Use this URL to cite or link to this record in EThOS: https://ethos.bl.uk/OrderDetails.do?uin=uk.bl.ethos.812772
Title: Combined stimulation of afferent and efferent sacral nerves for bladder control in spinal cord injury
Author: Kirkham, Alexander P. S.
Awarding Body: University of London
Current Institution: University College London (University of London)
Date of Award: 2004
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Abstract:
Aims: The Finetech-Brindley Sacral Anterior Root Stimulator is an effective method for achieving bladder emptying in patients with spinal cord injury (SCI). It is usually combined with a posterior rhizotomy of sacral roots 2 to 4 to increase bladder capacity and reduce detrusor-external sphincter dyssynergia (DSD). Although effective, rhizotomy abolishes reflex erections and is unacceptable to many patients. Neuromodulation, by stimulation of pudendal nerve afferents, has been shown to increase bladder capacity in SCI patients. The aim of this work was to develop an implant capable of bladder emptying (by high-level stimulation to activate the detrusor) and neuromodulation (by continuous low-level stimulation) to increase bladder capacity, while preserving the sacral roots. Methods: The response to neuromodulation was assessed preoperatively by stimulation of the dorsal penile nerve during serial cystometry in 17 patients. Conditional stimulation (where 1 minute periods of neuromodulation are repeatedly triggered by a rise in detrusor pressure) was compared with continuous, and a microtip transducer catheter used to measure urethral sphincter pressure. Five patients were implanted with a device capable of stimulating both anterior and posterior sacral roots (SPARS). Bladder emptying was assessed using interval voiding programs in the laboratory; neuromodulation was assessed both in the laboratory and in the long term at home. Results: Conditional neuromodulation was of similar efficacy to continuous: both significantly increased bladder capacity but neither markedly reduced DSD. In three patients with persisting postoperative detrusor hyperreflexia, neuromodulation was effective in the laboratory in two, and at home in one. In 3 out of 4 patients, bladder emptying was incomplete, with evidence of persisting DSD in the gaps between stimulations. Conclusion: Neuromodulation by continuous stimulation through the SPARS may be effective enough to replace posterior rhizotomy in some patients, but if DSD is present preoperatively it is likely to persist, preventing complete bladder emptying.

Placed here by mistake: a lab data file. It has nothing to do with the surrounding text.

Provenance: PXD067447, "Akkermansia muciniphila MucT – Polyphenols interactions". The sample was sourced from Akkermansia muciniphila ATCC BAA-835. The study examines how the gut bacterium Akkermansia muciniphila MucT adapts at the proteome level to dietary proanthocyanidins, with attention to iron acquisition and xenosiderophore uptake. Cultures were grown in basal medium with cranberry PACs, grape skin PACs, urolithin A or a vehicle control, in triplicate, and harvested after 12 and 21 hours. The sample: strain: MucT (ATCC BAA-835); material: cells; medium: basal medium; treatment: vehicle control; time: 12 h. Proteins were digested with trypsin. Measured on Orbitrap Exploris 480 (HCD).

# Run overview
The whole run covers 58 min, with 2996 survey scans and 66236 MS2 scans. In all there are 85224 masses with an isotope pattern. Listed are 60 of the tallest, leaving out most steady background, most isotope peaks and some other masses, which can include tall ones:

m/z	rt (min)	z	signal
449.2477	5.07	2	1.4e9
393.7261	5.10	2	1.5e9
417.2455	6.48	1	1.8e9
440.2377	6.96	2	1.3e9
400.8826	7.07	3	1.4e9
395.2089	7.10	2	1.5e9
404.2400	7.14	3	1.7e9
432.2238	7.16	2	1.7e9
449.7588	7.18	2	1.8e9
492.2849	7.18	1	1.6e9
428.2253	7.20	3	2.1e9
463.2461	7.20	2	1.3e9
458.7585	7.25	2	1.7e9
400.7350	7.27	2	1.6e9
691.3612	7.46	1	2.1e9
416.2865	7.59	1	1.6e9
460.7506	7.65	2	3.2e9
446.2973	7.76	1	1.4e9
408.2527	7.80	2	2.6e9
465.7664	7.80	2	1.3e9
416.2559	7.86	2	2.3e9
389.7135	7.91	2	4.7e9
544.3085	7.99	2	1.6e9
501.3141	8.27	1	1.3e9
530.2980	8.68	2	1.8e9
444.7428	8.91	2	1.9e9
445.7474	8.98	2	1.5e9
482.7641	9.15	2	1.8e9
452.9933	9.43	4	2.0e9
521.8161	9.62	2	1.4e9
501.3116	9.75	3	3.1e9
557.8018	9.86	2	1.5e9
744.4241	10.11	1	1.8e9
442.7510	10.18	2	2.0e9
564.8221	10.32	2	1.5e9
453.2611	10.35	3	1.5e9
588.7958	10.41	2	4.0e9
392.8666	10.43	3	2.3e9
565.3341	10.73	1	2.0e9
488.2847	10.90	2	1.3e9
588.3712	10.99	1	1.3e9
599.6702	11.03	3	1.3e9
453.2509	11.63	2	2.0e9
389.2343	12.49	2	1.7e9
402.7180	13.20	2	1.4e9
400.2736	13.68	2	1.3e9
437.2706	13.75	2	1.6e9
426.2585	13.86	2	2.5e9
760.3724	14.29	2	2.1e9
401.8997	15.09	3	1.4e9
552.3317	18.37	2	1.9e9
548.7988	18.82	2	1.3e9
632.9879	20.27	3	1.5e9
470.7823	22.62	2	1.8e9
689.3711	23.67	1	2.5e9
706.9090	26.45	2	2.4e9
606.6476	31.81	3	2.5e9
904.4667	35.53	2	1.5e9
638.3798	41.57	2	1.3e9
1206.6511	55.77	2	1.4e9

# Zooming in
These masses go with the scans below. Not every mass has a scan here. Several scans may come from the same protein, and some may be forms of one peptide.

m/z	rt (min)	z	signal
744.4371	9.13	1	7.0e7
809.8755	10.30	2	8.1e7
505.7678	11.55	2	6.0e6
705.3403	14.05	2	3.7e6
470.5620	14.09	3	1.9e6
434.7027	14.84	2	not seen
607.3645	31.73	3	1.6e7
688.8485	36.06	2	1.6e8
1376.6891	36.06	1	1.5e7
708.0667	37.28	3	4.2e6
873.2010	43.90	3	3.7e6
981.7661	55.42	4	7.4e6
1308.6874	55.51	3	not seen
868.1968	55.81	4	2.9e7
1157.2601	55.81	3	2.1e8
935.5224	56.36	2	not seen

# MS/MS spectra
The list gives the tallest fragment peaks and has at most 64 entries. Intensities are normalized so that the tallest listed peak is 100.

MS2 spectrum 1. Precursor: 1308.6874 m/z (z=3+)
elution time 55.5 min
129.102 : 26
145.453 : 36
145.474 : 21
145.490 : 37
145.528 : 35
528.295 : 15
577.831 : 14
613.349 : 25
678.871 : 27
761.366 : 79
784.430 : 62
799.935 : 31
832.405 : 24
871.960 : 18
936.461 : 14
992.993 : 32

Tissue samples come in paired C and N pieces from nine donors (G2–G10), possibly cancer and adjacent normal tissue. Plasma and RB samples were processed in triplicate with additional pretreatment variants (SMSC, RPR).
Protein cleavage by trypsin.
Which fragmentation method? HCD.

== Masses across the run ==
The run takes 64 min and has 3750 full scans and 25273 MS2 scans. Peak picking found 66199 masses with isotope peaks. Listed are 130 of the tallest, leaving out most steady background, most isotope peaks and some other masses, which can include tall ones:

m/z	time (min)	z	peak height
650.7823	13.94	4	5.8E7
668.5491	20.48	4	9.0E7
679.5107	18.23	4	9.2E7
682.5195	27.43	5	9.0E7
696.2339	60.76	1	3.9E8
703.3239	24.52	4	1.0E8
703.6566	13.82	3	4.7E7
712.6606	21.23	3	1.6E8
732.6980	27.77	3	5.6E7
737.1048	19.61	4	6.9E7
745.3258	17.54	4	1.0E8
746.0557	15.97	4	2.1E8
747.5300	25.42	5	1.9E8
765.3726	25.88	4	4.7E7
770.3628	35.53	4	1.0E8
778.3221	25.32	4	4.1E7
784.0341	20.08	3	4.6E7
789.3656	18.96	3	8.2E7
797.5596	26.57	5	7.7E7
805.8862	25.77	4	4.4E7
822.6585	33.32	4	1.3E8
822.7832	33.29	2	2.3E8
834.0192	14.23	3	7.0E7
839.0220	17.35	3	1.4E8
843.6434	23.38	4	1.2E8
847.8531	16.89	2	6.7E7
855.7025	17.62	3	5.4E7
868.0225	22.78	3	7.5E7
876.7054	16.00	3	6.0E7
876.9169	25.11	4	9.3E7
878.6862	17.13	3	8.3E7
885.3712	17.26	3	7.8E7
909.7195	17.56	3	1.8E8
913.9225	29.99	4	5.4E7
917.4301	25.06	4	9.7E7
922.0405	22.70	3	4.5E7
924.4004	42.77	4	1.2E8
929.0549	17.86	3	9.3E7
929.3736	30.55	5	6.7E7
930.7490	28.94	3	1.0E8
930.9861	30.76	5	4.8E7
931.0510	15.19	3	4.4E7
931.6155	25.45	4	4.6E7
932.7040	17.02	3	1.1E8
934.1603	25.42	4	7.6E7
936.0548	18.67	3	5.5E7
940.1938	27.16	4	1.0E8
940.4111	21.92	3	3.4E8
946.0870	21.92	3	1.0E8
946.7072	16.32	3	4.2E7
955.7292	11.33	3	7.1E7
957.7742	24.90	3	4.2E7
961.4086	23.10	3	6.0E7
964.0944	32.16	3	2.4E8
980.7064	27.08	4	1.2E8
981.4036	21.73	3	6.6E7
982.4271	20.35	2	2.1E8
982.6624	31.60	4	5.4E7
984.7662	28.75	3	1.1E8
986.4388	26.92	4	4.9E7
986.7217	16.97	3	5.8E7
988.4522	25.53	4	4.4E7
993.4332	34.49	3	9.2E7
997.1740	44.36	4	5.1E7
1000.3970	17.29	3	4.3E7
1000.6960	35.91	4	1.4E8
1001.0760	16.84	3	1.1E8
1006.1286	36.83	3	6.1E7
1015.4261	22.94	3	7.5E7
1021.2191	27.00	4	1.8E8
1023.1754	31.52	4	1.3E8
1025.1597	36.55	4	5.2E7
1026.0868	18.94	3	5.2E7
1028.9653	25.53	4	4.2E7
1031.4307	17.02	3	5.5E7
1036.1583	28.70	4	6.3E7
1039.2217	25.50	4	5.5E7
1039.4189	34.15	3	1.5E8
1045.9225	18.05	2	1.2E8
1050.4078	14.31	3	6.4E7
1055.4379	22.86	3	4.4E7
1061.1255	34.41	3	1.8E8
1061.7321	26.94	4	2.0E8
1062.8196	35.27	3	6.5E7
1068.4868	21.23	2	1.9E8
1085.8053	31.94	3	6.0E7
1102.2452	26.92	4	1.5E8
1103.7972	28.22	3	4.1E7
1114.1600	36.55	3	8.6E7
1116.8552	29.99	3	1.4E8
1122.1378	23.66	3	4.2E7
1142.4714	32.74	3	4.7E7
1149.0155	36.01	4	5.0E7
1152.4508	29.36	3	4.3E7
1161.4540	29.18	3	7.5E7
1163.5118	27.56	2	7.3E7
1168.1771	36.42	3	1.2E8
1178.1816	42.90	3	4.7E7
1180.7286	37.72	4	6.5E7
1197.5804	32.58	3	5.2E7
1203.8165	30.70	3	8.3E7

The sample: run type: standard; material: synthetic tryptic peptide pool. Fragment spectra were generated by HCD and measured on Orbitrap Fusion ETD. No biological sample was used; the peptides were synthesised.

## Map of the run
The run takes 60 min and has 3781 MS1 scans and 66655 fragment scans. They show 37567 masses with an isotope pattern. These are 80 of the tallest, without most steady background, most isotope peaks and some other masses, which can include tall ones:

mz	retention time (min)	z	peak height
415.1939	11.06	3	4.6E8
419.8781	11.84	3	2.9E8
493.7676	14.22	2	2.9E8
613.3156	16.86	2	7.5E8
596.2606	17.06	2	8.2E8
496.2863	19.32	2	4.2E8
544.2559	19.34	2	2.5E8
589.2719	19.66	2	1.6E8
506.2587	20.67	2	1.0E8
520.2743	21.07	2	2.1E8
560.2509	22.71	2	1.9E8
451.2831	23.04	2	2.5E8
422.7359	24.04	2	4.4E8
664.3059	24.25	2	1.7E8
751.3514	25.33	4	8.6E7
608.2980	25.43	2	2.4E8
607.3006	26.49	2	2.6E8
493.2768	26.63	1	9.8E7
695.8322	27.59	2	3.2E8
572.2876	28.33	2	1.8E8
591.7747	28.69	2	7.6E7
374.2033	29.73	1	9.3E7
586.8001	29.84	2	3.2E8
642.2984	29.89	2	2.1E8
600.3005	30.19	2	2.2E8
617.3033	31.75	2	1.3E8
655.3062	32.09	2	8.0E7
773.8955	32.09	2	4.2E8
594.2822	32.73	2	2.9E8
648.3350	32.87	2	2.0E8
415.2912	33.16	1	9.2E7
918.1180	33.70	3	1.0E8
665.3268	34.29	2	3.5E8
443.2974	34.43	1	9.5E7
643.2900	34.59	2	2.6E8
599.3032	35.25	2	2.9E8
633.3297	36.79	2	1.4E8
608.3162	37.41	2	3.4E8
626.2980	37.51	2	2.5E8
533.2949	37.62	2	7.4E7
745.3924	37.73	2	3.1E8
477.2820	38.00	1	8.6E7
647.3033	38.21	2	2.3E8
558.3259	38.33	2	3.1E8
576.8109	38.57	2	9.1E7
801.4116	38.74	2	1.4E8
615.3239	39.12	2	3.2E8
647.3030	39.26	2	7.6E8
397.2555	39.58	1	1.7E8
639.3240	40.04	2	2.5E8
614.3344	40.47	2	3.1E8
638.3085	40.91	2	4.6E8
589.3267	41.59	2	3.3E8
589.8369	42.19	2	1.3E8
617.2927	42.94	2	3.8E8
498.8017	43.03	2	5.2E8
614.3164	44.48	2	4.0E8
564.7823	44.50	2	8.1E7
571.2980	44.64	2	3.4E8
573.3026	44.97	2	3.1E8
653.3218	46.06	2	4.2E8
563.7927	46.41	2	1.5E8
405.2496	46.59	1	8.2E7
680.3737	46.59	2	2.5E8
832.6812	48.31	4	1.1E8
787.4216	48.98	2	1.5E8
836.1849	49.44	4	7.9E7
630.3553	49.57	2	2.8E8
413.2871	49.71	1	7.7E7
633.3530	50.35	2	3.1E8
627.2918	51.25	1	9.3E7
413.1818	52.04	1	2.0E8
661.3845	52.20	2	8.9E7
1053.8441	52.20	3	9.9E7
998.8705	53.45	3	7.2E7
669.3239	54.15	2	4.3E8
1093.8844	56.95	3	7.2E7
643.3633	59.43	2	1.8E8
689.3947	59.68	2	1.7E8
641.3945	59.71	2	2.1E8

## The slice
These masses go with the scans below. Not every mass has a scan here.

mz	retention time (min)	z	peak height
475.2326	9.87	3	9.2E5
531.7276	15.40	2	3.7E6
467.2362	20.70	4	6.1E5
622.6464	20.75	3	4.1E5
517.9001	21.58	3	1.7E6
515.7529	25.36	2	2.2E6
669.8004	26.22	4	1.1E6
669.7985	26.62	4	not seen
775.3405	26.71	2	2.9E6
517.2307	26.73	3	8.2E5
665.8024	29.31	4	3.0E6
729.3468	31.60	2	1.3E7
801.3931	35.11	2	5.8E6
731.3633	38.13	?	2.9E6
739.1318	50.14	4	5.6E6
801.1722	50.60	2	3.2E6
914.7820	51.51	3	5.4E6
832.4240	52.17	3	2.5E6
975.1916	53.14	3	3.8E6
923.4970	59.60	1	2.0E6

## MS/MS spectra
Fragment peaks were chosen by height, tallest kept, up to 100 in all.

Supervisor: Not available Sponsor: Not available
Qualification Name: Thesis (Ph.D.) Qualification Level: Doctoral
EThOS ID: uk.bl.ethos.812772  DOI: Not available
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